At that time there were no other houses, and everything was rural in an extreme degree. Today Newington boasts a population of some 35,000 souls. These important and pregnant figures give us considerable pause, and indicate forcibly the impressive and wonderful growth of this western wing of the city. The late Mr James Beeton, the basket maker, whose establishment was opposite the King William, close by Messrs E Davis’s, was the first, or nearly the first, settler in this direction, and I believe his house, named Willow Glen, still asserts its presence in Walton Street. From Mr Beeton, the district took the name of Beetonsville, and this name is still officially recognised by the postal authorities. To witness its present expansion one must mark the operation near Newington Hall. New streets here are being laid out, and in some of these high-class residential property is in the course of erection, the houses finding tenants and purchasers almost before completion. Scores upon scores of houses for the accommodation of the artisan classes are being built in the vicinity of Hawthorn Avenue, and for the manipulator of bricks and mortar it appears to be a veritable Tom Tiddler’s ground. The only drawback up to time of Newington’s onward march to eminence and prosperity has been the closing of the Waggon Works Company’s premises, which recently gave employment to numerous hands. Beyond the second set of level crossings of the North Eastern Railway Company the work of the builder has not yet commenced and from these up to the residence of Mr Jameson, Eastella, there is but one house. This is a milk and dairy farm, and its antiquated architecture indicates that the day of its creation was of yore. Jameson’s Lane is the extreme western boundary of the city, and over the northern end of this lane crosses the line of the Hull and Barnsley Railway Company. The suitableness of this site for a station has already been pointed out in the columns of the “Hull Daily News”. The Newingtonians who wish to travel on the iron road created by Sir Gerald Smith have either to make their way to Beverley Road Station or the one at Cannon Street, both of these being distant from the western end of Newington, something approaching two to three miles. Would it be too much to ask the Hull and Barnsley Railway to furnish us with a way-side station? Many of Newington’s 35,000 inhabitants would help to swell the passenger receipts of the company.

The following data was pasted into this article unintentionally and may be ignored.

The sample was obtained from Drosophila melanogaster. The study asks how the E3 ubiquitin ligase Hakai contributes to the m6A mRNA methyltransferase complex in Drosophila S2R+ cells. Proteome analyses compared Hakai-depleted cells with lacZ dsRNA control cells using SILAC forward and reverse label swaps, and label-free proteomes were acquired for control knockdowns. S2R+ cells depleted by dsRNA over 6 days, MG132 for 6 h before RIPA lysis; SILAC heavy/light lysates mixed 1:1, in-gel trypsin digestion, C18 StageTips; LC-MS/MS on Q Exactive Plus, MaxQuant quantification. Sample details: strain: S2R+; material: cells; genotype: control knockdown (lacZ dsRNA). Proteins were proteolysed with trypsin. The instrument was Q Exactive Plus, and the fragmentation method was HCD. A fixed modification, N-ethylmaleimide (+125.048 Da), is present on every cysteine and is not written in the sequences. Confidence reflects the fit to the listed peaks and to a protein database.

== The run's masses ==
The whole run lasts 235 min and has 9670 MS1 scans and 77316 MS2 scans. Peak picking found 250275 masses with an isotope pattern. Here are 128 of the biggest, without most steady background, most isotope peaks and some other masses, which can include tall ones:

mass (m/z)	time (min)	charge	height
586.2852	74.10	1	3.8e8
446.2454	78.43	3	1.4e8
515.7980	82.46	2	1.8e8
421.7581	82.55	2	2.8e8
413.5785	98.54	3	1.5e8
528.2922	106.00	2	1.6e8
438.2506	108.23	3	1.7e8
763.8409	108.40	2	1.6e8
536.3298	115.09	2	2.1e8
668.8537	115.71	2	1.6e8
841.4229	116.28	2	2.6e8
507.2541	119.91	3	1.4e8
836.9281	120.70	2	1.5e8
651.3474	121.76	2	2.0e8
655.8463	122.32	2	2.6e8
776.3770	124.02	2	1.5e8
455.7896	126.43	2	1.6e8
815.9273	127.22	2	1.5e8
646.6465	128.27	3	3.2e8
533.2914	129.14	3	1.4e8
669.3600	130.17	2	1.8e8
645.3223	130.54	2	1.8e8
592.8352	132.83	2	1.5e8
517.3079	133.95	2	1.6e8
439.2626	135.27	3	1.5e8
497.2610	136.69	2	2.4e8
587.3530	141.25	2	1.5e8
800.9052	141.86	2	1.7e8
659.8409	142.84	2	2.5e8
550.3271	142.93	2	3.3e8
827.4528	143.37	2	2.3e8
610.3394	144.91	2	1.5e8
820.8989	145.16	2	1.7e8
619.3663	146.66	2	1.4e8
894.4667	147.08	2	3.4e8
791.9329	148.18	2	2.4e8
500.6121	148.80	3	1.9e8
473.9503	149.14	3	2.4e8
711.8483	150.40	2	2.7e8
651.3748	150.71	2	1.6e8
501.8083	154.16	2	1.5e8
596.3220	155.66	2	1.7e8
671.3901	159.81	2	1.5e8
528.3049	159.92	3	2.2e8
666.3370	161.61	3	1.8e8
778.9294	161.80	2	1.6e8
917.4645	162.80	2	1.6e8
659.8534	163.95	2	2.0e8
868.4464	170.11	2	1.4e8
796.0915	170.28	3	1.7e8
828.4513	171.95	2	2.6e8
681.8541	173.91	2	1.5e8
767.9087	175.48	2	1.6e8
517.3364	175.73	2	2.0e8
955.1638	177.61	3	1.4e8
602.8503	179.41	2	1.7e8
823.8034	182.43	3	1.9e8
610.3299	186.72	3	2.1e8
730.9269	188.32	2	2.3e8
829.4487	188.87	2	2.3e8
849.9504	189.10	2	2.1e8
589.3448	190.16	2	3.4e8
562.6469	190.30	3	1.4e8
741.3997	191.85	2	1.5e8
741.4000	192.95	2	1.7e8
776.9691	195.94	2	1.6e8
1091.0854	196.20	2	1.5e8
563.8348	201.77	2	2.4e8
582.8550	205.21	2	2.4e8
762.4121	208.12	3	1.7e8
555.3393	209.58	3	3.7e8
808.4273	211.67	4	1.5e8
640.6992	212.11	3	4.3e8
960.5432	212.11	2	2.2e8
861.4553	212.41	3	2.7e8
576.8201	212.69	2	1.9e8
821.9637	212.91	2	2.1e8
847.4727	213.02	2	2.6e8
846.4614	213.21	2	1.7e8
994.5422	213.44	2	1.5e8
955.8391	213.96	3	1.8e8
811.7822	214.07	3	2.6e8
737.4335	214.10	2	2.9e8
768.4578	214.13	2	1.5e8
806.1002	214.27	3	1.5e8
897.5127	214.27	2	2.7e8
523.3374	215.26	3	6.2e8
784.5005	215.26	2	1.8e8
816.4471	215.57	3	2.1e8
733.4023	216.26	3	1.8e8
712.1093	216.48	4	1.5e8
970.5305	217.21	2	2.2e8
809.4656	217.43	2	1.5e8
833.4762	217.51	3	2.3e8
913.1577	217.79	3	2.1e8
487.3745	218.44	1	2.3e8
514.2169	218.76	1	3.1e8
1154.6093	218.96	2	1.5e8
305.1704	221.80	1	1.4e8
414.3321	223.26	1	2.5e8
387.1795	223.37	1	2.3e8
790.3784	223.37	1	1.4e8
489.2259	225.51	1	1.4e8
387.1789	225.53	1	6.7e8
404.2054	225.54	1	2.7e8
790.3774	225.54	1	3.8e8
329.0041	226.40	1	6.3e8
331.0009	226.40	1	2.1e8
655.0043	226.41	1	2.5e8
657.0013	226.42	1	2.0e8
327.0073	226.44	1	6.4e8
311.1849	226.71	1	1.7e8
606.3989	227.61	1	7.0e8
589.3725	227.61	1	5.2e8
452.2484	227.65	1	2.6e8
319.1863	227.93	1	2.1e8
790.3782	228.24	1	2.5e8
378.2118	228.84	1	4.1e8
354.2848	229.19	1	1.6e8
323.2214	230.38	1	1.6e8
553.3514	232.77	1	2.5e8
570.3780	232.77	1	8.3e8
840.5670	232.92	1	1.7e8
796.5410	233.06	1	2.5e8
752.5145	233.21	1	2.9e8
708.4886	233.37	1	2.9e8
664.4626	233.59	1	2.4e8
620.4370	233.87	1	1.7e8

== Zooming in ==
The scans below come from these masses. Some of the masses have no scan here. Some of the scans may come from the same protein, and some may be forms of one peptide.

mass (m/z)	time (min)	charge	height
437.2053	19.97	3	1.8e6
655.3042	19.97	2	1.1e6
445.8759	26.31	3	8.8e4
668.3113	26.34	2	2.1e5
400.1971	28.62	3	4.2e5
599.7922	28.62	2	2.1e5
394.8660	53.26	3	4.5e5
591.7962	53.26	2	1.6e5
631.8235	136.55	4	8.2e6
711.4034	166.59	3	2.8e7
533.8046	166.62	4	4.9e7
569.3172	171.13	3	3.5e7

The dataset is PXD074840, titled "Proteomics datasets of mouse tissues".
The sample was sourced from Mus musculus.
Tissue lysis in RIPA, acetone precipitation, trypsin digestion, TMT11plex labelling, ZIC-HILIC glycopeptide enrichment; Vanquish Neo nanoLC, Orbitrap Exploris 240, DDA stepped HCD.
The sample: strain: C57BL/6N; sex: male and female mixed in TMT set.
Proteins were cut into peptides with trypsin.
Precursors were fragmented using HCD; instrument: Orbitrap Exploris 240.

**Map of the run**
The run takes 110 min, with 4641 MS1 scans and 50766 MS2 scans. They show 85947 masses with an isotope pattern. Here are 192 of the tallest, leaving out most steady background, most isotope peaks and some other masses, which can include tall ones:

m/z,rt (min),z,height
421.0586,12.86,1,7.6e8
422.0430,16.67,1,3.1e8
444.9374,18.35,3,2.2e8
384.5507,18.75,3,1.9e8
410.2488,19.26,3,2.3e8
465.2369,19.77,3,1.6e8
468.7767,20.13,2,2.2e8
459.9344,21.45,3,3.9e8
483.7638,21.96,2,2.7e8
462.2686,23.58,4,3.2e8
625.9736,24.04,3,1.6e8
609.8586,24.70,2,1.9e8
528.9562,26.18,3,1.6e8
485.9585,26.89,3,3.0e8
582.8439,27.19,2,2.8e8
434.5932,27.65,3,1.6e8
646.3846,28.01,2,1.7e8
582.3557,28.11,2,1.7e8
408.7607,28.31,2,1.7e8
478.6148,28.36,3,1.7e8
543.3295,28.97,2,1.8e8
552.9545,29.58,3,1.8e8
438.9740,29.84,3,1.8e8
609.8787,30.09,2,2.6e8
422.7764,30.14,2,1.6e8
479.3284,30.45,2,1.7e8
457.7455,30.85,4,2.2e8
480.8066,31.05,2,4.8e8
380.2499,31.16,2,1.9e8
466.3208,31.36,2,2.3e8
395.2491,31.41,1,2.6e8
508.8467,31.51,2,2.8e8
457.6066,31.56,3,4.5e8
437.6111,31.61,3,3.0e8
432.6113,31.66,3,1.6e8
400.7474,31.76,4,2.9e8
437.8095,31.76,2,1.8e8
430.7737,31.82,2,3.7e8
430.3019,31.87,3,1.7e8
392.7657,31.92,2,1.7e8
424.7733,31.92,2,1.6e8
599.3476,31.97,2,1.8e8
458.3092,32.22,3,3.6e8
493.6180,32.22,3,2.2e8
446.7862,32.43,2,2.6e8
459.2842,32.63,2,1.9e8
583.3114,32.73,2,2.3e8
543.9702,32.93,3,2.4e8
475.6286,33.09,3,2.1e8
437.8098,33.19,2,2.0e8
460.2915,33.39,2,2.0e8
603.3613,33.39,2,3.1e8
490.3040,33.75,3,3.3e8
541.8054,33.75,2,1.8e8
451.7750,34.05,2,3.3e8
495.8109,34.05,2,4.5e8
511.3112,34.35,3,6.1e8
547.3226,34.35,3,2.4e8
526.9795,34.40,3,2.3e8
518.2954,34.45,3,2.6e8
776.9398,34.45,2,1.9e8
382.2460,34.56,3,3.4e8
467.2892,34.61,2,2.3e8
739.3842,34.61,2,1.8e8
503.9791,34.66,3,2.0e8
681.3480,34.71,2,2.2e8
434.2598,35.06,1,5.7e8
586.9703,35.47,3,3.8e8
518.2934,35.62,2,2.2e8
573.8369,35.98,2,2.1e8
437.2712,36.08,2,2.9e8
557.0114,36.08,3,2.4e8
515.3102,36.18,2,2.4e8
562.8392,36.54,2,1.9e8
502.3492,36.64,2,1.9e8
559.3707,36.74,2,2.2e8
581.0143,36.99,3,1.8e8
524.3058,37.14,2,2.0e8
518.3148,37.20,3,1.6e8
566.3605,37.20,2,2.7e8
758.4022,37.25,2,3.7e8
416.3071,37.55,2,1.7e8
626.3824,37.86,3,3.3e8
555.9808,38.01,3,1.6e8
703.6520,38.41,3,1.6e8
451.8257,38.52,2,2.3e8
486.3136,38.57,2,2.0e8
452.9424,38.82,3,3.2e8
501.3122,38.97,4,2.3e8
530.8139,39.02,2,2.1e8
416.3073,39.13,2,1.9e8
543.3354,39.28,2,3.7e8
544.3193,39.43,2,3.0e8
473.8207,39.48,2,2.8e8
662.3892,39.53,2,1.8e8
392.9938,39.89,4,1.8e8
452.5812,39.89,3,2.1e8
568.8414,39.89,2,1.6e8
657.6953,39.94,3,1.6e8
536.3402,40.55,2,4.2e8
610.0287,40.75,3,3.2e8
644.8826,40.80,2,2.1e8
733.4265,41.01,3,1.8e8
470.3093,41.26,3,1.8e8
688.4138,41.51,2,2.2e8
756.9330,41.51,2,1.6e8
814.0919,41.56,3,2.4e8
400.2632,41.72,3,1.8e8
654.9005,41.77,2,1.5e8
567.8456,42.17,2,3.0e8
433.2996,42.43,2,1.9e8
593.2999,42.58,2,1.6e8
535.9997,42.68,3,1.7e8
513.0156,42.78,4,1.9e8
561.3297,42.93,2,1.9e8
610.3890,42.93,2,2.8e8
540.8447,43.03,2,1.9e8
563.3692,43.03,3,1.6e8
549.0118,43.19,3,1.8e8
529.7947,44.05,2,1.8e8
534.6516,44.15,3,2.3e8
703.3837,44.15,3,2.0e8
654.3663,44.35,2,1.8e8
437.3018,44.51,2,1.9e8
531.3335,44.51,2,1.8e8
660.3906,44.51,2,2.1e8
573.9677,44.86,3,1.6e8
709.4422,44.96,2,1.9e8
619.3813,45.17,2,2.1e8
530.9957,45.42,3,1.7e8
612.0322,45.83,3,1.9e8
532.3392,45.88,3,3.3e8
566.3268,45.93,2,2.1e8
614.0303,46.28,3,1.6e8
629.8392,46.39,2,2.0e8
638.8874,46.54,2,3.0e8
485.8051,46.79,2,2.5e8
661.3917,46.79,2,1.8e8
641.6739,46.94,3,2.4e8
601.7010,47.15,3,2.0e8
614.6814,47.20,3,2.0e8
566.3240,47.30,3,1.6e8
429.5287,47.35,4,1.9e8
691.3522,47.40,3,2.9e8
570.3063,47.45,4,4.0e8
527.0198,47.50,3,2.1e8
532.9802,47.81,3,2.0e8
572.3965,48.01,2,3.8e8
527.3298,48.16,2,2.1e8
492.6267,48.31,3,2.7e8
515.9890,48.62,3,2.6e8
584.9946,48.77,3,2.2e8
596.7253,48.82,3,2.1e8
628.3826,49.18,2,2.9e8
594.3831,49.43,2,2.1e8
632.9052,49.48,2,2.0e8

More than once it has been suggested that this district should possess a “Covent Garden”, or early morning market, either similar to the one held in the field of the Corporation in Park Street. If the Corporation purchased the land for the purpose it would not be a bad investment, as in years to come it would probably double its value. This course would render a valuable service to many who find it inconvenient to go so far a-field as Park Street for their vegetable and other purchases, which arrive on market days from the country district.

In the matter of health, Newington may be said to be almost at the foot of the East Riding wolds, from which come zephyrs in spring and summer laden with the fragrance that usually associates itself with wood and pasture and cultivated gardens. Then again, when a southern or south-easterly breeze is blowing, it is not difficult, when the first grey dawn of the morning is beaming, and the Chanticleer is proclaiming in clarion notes the advent of another day, to detect a refreshing presence of brine in the atmosphere wafted in from the Humber and the Northern Sea. That the air of Newington is constitutionally good and inductive of longevity can be attested by several residents who have passed the age of 80, and still appear as fresh as the proverbial daisy, and as beaming as the rose in bloomfull June. To say that people of never die at Newington would be incorrect, but here, like the hamlet of Kilham, near Driffield, the business of the undertaker has never any special strain upon its engagements.

While writing of Newington it may not be inopportune to draw the attention of our Lowgate legislators to the condition of the Springhead Road, say from Albert Avenue to the farmstead at Chanterlands. This road, when the rains and fogs of November and the frosts and snows of December visit us, is simply neither more nor less than a quagmire, and almost impassable for man, vehicle or beast. The time is not far distant when residences will obtain on either side of the way, and one would think the special attention of the authorities to construct a decent and navigable thoroughfare ought to be promptly given.

Continue to part 21